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Going Online: Sports Medicine and More

THE PHYSICIAN AND SPORTSMEDICINE - VOL 24 - NO. 1 - JANUARY 96


You say you don't have time to search online for lively sports medicine debate and helpful medical resources. But you have Internet access at the clinic or at home, and you find yourself craving some high-tech professional connectedness. How you access the different areas of the Internet will depend on the type of connection you have, but once you're on-line, here's a quick tour of the Net to get you started.

World Wide Web. A good starting point on the Web is Yahoo, a hip and definitive directory of some of the best sites indexed by subject. Yahoo offers hundreds of links under the health category. Another site is the highly acclaimed Virtual Hospital, a digital health sciences library administered by the University of Iowa. You'll find patient simulations, journals, clinical practice guidelines, multimedia textbooks, and teaching files.

To get a quick handle on the medical journals and newsletters available online, visit MedWeb: Electronic Newsletters and Journals, a directory that provides many direct links to journals' tables of contents and, in some cases, abstracts and full-text articles.

Medical Matrix: Guide to Internet Clinical Medicine Resources is a project of the American Medical Informatics Association's Internet Working Group. In addition to being rich in links to other sites, Medical Matrix provides an over-view of existing Internet medical resources and news on resources in development.

Finding epidemiologic information is a whole lot easier now that the Centers for Disease Control and Prevention has a Web site for the Morbidity and Mortality Weekly Report. The site features full-text retrieval, and users can search past issues by topic—no more thumbing through that prolific stack of skinny reports. The National Library of Medicine's HyperDOC Home Page is the place to go for links to the institution's vast collection of clinical resources.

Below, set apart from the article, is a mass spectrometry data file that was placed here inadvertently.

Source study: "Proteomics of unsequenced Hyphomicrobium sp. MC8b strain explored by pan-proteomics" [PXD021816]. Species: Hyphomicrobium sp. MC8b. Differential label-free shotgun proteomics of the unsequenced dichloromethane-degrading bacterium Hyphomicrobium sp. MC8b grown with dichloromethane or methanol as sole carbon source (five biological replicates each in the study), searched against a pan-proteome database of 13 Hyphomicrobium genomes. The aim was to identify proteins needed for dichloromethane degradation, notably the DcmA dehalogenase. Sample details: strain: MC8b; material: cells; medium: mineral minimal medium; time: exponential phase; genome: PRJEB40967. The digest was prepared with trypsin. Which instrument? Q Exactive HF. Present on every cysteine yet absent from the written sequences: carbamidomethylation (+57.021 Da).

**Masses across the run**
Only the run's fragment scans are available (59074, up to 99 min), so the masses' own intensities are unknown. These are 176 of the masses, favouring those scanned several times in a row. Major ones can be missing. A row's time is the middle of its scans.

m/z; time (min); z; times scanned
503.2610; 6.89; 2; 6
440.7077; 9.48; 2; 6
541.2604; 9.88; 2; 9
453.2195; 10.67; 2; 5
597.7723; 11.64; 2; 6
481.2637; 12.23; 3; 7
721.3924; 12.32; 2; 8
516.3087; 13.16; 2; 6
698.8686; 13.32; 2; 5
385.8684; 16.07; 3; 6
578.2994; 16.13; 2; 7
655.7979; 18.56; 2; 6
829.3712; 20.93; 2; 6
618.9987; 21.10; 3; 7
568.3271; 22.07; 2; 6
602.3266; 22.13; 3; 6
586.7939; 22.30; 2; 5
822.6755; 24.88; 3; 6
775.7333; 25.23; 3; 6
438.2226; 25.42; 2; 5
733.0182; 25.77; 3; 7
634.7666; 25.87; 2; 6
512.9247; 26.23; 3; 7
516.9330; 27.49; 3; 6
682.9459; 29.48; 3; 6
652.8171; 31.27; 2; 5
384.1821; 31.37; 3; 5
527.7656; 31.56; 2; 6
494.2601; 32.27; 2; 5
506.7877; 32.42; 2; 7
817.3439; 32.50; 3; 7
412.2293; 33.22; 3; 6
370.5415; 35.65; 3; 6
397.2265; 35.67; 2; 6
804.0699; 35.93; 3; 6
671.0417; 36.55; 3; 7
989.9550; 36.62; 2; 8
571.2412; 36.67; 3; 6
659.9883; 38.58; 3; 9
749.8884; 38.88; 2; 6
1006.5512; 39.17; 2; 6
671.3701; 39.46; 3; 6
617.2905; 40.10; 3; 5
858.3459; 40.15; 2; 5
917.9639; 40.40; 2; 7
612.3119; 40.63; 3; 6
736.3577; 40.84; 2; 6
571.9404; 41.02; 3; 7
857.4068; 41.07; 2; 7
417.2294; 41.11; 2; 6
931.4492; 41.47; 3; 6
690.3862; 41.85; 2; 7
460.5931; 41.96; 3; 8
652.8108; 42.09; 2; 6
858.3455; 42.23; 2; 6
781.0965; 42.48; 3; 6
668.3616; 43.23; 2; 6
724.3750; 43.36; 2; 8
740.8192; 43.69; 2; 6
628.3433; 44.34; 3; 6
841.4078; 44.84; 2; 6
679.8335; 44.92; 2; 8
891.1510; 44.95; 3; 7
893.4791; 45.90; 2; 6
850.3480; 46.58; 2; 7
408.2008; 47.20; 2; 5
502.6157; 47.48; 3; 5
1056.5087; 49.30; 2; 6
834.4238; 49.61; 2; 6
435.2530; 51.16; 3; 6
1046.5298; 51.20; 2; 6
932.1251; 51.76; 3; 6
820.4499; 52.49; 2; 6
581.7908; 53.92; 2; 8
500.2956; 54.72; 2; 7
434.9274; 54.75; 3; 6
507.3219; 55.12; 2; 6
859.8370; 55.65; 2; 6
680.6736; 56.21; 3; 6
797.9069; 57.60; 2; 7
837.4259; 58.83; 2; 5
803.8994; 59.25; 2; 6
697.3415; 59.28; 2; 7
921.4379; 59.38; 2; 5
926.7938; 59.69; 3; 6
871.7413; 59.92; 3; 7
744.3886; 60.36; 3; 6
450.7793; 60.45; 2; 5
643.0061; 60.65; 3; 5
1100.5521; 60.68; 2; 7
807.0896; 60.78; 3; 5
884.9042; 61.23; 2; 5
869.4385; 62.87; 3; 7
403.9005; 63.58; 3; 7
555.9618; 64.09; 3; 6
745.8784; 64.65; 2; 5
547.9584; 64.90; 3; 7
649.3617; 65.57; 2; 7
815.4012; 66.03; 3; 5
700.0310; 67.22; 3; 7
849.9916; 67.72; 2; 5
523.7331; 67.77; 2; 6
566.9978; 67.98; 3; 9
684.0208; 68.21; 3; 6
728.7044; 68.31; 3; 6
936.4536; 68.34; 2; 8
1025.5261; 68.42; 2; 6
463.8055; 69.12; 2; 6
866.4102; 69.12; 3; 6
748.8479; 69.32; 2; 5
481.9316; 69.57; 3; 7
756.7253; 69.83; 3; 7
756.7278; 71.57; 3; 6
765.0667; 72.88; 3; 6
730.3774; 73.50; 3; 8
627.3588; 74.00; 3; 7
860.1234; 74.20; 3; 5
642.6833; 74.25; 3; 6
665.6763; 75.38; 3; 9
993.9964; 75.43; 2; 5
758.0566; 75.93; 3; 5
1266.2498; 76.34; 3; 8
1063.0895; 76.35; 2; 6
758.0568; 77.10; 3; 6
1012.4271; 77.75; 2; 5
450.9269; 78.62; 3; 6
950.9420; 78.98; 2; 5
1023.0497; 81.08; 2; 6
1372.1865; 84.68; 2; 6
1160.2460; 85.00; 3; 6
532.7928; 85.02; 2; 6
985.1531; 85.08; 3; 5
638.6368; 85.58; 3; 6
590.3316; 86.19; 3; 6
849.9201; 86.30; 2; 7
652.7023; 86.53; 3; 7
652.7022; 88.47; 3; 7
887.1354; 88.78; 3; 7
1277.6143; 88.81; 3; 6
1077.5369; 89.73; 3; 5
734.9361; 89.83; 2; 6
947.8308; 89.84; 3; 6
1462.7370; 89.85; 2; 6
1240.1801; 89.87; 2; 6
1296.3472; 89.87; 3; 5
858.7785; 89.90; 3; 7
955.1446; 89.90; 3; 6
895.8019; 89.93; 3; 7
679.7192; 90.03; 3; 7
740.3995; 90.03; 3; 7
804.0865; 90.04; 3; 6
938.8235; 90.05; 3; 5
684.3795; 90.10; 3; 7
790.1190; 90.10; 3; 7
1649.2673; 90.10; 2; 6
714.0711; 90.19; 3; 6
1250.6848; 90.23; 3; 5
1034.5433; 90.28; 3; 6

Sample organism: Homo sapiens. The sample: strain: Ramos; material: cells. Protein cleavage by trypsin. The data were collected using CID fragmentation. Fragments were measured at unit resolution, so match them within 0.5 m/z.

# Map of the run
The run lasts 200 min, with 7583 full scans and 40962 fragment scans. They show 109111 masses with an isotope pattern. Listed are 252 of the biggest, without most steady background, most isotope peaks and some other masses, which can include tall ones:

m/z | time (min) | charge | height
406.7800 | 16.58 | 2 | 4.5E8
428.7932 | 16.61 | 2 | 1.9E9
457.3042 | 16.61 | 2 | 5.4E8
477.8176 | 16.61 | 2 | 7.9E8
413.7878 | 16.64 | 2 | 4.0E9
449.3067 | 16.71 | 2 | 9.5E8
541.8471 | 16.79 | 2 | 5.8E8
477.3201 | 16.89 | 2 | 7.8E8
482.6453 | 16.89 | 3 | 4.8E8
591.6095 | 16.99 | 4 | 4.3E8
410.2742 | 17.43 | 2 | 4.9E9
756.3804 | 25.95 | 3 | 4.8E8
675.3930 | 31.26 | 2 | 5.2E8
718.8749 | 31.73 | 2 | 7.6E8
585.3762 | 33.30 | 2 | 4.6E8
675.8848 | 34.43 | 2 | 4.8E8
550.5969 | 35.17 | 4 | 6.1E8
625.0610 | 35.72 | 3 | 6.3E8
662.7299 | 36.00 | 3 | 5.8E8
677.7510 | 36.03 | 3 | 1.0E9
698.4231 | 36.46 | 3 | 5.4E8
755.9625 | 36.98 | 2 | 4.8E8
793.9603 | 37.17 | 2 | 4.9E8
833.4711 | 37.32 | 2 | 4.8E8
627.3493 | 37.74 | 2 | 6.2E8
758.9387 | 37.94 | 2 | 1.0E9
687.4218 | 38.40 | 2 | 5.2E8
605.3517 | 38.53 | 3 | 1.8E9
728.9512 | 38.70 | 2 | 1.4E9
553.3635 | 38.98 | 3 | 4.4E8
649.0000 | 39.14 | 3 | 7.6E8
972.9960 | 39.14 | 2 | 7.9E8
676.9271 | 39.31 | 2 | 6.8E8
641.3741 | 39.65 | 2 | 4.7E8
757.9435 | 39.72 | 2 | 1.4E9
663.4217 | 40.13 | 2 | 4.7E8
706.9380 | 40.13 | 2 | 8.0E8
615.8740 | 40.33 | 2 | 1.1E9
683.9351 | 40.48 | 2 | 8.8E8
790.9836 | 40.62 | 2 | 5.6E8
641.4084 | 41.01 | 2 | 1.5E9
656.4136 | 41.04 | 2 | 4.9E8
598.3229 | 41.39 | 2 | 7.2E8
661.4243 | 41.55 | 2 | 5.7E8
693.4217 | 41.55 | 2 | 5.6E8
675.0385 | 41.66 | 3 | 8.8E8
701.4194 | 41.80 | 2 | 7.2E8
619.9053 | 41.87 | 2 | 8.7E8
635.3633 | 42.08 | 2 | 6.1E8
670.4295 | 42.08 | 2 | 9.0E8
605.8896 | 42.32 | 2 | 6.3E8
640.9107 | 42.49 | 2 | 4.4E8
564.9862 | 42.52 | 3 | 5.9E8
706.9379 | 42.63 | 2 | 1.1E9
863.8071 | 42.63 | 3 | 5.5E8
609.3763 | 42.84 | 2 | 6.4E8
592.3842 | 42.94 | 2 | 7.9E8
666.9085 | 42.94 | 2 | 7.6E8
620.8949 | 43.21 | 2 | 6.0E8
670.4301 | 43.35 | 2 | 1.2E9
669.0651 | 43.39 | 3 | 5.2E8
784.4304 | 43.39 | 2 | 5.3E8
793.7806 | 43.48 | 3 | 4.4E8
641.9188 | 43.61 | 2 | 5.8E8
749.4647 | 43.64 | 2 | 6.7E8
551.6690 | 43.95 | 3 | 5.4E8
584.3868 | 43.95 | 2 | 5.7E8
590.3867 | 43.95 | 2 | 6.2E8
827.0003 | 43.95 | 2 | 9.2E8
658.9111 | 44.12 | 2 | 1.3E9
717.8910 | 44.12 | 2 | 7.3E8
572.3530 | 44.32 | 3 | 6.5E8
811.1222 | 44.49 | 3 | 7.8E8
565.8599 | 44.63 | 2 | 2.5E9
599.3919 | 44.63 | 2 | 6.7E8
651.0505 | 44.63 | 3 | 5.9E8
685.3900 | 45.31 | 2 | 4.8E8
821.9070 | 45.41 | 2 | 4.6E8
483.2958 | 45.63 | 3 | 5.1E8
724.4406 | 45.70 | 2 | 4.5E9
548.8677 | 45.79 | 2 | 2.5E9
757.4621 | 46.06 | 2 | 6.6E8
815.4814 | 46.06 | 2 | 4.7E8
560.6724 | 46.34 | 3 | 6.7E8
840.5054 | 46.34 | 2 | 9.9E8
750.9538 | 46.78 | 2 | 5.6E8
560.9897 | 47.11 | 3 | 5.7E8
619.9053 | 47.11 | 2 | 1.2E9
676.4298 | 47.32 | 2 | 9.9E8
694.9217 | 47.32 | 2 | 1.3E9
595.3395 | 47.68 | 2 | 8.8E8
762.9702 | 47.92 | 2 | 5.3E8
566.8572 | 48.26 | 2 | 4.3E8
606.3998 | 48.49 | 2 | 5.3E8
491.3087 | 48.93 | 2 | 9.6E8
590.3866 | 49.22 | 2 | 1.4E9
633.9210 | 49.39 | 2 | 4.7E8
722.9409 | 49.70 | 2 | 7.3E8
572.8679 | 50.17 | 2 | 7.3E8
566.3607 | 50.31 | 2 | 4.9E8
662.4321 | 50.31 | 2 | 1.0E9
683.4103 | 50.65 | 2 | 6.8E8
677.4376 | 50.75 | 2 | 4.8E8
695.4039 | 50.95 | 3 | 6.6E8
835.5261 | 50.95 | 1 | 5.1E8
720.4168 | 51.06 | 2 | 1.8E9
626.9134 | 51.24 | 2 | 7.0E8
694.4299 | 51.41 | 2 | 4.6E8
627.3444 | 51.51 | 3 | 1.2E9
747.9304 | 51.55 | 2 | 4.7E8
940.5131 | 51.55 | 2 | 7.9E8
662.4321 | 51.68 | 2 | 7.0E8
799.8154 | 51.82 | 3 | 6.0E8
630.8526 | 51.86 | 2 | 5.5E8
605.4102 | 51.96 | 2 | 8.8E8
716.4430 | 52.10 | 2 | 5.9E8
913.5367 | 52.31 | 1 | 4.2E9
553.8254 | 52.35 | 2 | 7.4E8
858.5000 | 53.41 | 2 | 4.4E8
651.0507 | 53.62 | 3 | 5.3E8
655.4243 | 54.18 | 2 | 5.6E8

A must-visit stop on your Web rounds is Dr Bil's Cool Medical Site of the Week. William C. Donlon, DDS, exhaustively searches the Web's medical sites and crowns his pick of the week. Visitors are also asked to submit their suggestions.

Gopher servers. Even though the Web is getting the lion's share of the attention these days, there are also many valuable resources on Gopher servers. The University of Southern California offers links to medicine-related Gopher servers all over the world.

News groups. News groups are discussion groups devoted to specific topics; they are similar to bulletin board systems found on commercial online services or private dial-up services. There are hundreds of topics to choose from. To get a thumbnail sketch of what other physicians are doing with their technology tools, consider browsing through sci.med.telemedicine. It's a convenient source of medical software reviews, an announcement board for other online medical resources, and a sounding board for physicians' experiences with clinical information systems.

E-mail lists. Like news groups, electronic mailing lists provide an exchange of information among users interested in a particular topic. Subscribers receive the discussion directly to their e-mailbox through e-mail postings from other members of the group. The American Medical Society for Sports Medicine's AMSSMNet is available to its members and other interested parties. To subscribe, AMSSM members can send an e-mail message to [email protected]. In the first line of the body of your message type: SUBSCRIBE AMSSMNet Your Name. Nonmembers can request e-mail information about joining AMSSMNet from Dave Jenkinson, DO, or Randy Pearson, MD.

The ATHTRN-L e-mail list contains topics in sports medicine along with discussions on the roles and certification of athletic trainers. To subscribe, send an e-mail to [email protected]. In the first line of the body of your message type: Subscribe ATHTRN-L Your Name.

A vital source for family medicine practitioners is Fam-Med, an e-mail list that focuses on use of computer and telecommunication technology in the teaching and practice of family medicine. Fam-Med also offers a resource area that includes access to file archives, a Gopher server, and a Web index, and instructions for subscribing to the discussion group.

Ann Harste
Minneapolis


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